Due to limited supply of the yellow fever vaccine in Brazil and globally, Brazilian authorities are administering smaller doses of the vaccine, known as fractional dosing. Fractional dosing has been shown to be an effective strategy to reduce viral transmission of yellow fever in other contexts, such as the Democratic Republic of the Congo. The WHO’s Strategic Advisory Group of Experts states a 5-fold fractional dose still provides immunity for at least 12 months. As such, fractional dosing is “the best way to stretch vaccine supplies and protect as many people as possible to stop the spread of yellow fever in emergency situations,” according to the WHO. It is not considered a long-term strategy or to be used for routine yellow fever vaccination.

Vaccine hesitancy has reportedly been a major challenge to inoculating Brazilian citizens against yellow fever. According to the New York Times, initial enthusiasm for the yellow fever vaccine, including long lines at clinics, diminished after anti-vaccine activists began spreading rumors about the vaccine’s safety on social media. While the vaccine is safe and effective, there is a rare chance of a serious adverse event. Approximately 1 in 100,000 patients suffer a life-threatening reaction to the vaccine, and 1 in a million dies. With Brazilian authorities aiming to vaccinate 23 million residents, this means 23 people could die, although this is far less than the projected fatality rate from a widespread yellow fever outbreak. In addition, pregnant women, people older than 60, and children between 6 and 8 months are only given the vaccine when the risk of infection is high, due to greater risk of adverse events, according to the CDC. Children under 6 months or those with a compromised immune system are not eligible for the vaccine.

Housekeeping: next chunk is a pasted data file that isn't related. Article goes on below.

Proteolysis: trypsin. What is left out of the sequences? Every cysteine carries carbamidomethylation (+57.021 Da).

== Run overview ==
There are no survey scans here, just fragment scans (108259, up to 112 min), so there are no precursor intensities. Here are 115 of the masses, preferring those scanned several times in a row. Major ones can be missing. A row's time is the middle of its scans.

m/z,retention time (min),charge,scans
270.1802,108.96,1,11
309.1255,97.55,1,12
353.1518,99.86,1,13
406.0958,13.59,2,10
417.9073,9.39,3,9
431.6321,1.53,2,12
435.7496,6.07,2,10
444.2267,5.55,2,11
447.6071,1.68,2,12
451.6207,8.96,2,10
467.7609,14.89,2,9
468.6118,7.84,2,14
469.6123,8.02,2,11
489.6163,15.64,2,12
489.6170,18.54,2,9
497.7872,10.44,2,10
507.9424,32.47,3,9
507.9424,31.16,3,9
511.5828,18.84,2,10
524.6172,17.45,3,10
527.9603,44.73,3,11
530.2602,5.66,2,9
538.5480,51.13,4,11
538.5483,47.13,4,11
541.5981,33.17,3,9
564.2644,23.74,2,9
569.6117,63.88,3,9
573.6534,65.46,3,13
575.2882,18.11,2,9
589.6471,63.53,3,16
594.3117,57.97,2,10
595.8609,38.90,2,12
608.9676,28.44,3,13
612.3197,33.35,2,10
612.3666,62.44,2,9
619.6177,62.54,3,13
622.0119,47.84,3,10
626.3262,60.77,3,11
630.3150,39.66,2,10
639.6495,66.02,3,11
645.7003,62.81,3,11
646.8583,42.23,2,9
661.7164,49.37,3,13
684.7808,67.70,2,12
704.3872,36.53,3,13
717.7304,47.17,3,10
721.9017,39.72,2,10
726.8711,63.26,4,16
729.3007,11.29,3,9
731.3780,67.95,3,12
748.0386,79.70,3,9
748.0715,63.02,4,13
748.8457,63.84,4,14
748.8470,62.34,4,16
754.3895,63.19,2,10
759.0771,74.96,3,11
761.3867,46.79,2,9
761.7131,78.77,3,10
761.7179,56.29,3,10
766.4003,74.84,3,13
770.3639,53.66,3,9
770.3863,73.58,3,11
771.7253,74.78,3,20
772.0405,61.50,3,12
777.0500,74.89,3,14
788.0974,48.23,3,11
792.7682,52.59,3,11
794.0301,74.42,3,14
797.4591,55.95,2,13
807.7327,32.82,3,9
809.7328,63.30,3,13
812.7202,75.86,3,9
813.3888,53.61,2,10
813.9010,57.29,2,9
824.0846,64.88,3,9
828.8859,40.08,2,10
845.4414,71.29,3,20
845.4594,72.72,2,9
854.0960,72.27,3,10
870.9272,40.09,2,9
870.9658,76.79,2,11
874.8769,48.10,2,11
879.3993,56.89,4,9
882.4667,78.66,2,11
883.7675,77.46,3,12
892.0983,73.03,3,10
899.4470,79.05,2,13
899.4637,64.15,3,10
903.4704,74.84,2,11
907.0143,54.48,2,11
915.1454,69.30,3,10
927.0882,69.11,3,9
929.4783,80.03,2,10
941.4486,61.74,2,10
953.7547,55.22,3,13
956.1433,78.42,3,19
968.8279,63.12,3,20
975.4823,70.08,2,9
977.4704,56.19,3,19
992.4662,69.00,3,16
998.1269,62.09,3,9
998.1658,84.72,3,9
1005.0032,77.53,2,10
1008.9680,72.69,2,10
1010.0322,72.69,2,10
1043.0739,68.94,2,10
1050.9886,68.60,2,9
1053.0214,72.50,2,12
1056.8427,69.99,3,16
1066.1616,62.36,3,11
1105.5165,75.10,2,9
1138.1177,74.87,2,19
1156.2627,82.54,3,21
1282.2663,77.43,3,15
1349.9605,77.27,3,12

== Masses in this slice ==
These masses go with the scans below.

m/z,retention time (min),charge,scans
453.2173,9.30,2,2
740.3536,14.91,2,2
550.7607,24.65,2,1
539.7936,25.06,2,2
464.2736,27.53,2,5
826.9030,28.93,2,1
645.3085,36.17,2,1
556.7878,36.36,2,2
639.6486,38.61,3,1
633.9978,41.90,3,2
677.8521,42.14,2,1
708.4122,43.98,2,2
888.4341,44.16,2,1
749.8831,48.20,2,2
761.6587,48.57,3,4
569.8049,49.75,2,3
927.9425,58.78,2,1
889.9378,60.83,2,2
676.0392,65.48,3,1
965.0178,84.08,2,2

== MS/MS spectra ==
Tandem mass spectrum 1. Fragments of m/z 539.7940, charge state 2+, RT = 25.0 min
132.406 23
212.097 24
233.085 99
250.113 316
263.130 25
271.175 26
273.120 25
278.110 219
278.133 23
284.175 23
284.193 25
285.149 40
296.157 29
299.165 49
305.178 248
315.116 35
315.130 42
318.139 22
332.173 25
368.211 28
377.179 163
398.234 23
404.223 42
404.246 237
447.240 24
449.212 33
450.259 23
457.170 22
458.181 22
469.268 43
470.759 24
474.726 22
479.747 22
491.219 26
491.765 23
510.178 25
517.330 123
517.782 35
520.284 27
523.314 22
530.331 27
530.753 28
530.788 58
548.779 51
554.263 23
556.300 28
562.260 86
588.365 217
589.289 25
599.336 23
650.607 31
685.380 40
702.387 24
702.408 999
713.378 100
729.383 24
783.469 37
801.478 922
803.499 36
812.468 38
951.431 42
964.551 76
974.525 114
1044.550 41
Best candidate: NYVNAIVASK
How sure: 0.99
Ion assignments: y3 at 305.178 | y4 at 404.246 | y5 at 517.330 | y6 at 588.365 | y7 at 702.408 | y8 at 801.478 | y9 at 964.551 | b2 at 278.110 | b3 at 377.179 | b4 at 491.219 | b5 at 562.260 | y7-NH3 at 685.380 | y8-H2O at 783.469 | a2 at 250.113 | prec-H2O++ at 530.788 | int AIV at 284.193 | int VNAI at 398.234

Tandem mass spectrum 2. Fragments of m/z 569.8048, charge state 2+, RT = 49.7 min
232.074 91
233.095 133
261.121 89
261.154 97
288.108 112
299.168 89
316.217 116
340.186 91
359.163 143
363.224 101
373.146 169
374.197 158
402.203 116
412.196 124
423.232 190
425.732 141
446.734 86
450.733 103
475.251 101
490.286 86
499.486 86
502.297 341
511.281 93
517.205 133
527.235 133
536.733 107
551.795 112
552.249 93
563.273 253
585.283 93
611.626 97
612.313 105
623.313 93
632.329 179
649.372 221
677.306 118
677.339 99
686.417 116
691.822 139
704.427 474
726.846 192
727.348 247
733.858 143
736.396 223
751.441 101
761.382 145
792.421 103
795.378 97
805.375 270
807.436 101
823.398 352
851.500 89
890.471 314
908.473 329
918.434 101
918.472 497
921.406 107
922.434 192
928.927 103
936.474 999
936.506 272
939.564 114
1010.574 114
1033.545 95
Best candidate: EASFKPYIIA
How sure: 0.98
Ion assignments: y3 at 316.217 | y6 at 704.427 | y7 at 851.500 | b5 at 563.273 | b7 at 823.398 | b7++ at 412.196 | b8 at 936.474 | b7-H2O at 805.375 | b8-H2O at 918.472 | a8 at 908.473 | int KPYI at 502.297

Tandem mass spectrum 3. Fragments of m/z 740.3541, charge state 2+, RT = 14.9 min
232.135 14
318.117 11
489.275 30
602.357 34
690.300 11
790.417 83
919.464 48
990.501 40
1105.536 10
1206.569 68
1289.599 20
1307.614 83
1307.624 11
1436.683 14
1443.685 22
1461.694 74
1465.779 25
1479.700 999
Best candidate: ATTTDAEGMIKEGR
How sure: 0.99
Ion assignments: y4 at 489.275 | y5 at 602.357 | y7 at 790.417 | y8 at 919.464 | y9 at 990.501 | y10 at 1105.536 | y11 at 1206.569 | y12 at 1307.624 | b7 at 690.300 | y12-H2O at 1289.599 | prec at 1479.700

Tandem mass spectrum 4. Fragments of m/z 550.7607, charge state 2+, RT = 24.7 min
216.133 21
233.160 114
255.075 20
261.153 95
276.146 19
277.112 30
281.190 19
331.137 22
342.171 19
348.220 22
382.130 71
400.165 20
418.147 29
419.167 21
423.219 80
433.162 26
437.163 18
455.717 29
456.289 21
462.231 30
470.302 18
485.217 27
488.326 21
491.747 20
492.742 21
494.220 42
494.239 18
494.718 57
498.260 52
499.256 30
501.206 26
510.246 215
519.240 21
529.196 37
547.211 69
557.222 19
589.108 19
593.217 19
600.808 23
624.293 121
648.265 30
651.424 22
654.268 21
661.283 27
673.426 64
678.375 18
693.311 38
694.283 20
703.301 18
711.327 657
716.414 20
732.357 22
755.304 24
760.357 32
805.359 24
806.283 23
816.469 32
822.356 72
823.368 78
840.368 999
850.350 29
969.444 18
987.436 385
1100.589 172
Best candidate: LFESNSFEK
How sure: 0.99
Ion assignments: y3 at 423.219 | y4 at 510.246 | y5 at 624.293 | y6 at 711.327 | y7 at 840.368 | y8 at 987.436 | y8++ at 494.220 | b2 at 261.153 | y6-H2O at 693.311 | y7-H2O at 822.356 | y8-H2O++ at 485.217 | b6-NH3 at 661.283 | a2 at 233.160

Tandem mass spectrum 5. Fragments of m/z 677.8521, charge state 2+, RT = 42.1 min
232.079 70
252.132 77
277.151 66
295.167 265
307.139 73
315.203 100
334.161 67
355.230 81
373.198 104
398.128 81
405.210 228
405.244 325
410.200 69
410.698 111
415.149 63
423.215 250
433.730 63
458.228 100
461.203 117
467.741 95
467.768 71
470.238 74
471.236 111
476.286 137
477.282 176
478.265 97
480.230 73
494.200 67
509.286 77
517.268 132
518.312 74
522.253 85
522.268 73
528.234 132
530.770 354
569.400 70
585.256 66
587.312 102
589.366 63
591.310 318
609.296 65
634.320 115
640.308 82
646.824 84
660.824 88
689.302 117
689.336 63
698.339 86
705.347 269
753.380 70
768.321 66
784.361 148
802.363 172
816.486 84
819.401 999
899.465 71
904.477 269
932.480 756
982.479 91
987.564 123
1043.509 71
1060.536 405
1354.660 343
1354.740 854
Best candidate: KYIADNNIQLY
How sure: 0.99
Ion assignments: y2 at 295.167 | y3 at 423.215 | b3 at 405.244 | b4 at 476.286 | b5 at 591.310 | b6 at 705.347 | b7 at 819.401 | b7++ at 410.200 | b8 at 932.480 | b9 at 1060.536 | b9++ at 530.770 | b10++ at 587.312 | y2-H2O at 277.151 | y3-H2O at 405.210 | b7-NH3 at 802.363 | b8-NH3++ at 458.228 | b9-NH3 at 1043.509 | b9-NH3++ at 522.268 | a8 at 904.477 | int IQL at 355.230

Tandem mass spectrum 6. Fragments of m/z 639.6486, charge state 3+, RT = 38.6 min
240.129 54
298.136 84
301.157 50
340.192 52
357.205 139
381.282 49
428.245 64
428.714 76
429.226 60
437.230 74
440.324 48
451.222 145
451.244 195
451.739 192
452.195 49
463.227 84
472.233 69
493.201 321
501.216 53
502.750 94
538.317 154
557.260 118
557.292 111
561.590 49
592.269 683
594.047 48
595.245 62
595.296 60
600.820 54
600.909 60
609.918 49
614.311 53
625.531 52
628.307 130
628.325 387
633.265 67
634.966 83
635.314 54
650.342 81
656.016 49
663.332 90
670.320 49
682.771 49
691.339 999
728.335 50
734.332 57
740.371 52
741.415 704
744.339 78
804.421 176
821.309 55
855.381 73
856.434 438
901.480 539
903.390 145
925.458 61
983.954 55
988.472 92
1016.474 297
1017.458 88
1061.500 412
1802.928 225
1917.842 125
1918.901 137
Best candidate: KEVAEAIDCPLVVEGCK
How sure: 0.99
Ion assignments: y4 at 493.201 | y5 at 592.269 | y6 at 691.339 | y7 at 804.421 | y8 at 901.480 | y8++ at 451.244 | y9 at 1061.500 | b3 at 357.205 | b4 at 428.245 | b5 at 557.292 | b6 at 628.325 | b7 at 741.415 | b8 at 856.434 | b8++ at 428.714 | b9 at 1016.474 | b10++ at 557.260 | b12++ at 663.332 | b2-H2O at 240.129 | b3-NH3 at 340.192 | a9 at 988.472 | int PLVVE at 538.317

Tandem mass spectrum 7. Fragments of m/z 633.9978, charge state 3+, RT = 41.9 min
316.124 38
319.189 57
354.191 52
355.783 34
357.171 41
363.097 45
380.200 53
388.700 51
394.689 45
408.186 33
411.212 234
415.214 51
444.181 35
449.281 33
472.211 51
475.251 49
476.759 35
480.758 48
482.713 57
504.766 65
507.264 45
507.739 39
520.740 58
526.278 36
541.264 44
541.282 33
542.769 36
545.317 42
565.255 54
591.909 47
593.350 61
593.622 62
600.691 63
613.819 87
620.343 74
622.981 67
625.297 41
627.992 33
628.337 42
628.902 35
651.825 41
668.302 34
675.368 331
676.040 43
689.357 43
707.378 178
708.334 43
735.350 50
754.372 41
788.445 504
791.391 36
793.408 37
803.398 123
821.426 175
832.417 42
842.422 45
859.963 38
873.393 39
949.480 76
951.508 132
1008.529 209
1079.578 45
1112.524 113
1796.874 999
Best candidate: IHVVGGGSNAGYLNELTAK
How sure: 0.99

Social media has amplified the voices of those who have suffered adverse events and those who are opposed to vaccination on personal grounds. A Facebook post about a teenage girl’s (unconfirmed) fatal reaction after receiving the yellow fever vaccine went viral. In recent weeks, the Ministry of Health has deployed mobile vaccination clinics to offer free vaccinations to residents of Sao Paulo and other cities, which has reportedly improved vaccine coverage. Outbreak Observatory has previously reported that targeted outreach, proactive adverse event monitoring, and enhanced risk communication can help to improve vaccine coverage during government-led mass vaccination campaigns.

A “Reemerging” Disease

Hopefully, Brazil’s mass vaccination campaign will limit the spread and impact of the yellow fever outbreak until the dry season begins in June and July. Even so, the number of yellow fever cases are expected to increase in the years ahead, and the potential for reemergence of urban yellow fever epidemics (which has not occurred in Brazil since the 1940s) is considered “major.” Climate change, deforestation, and development in the Amazon have increased the range of mosquito vectors for yellow fever, expanded the proximity of humans to monkey species which may carry the virus, and introduced other risk factors for the reemergence of yellow fever.  

Due to this increasing risk of yellow fever, studies recommend that health officials act early, such as by implementing vaccination campaigns in high risk zones, to prevent harm to millions of people living in or adjacent to regions where yellow fever is endemic. In sub-saharan Africa, for instance, recent vaccination campaigns funded by the GAVI Vaccine Alliance and other partners were estimated to have reduced the number of yellow fever cases and deaths by 27%.

In light of the global vaccine shortage — including in the US, where vaccine manufacturer Sanofi Pasteur announced a temporary total depletion of US licensed yellow fever vaccines until the end of 2018 — governments and vaccine manufacturers should increase national vaccine production as well as global vaccine stockpiles. A greater vaccine supply will reduce the need for fractional dosing and enable longer-term prevention strategies to counter the reemergence of yellow fever.

Photo: A brightly colored Sabethes cyaneus mosquito, which lives in the Amazon rainforest canopy and can transmit yellow fever.

Photo courtesy of CDC/ Prof. Woodbridge Foster; Prof. Frank H. Collins

Outbreak Observatory aims to collect information on challenges and solutions associated with outbreak response and share it broadly to allow others to learn from these experiences in order to improve global outbreak response capabilities.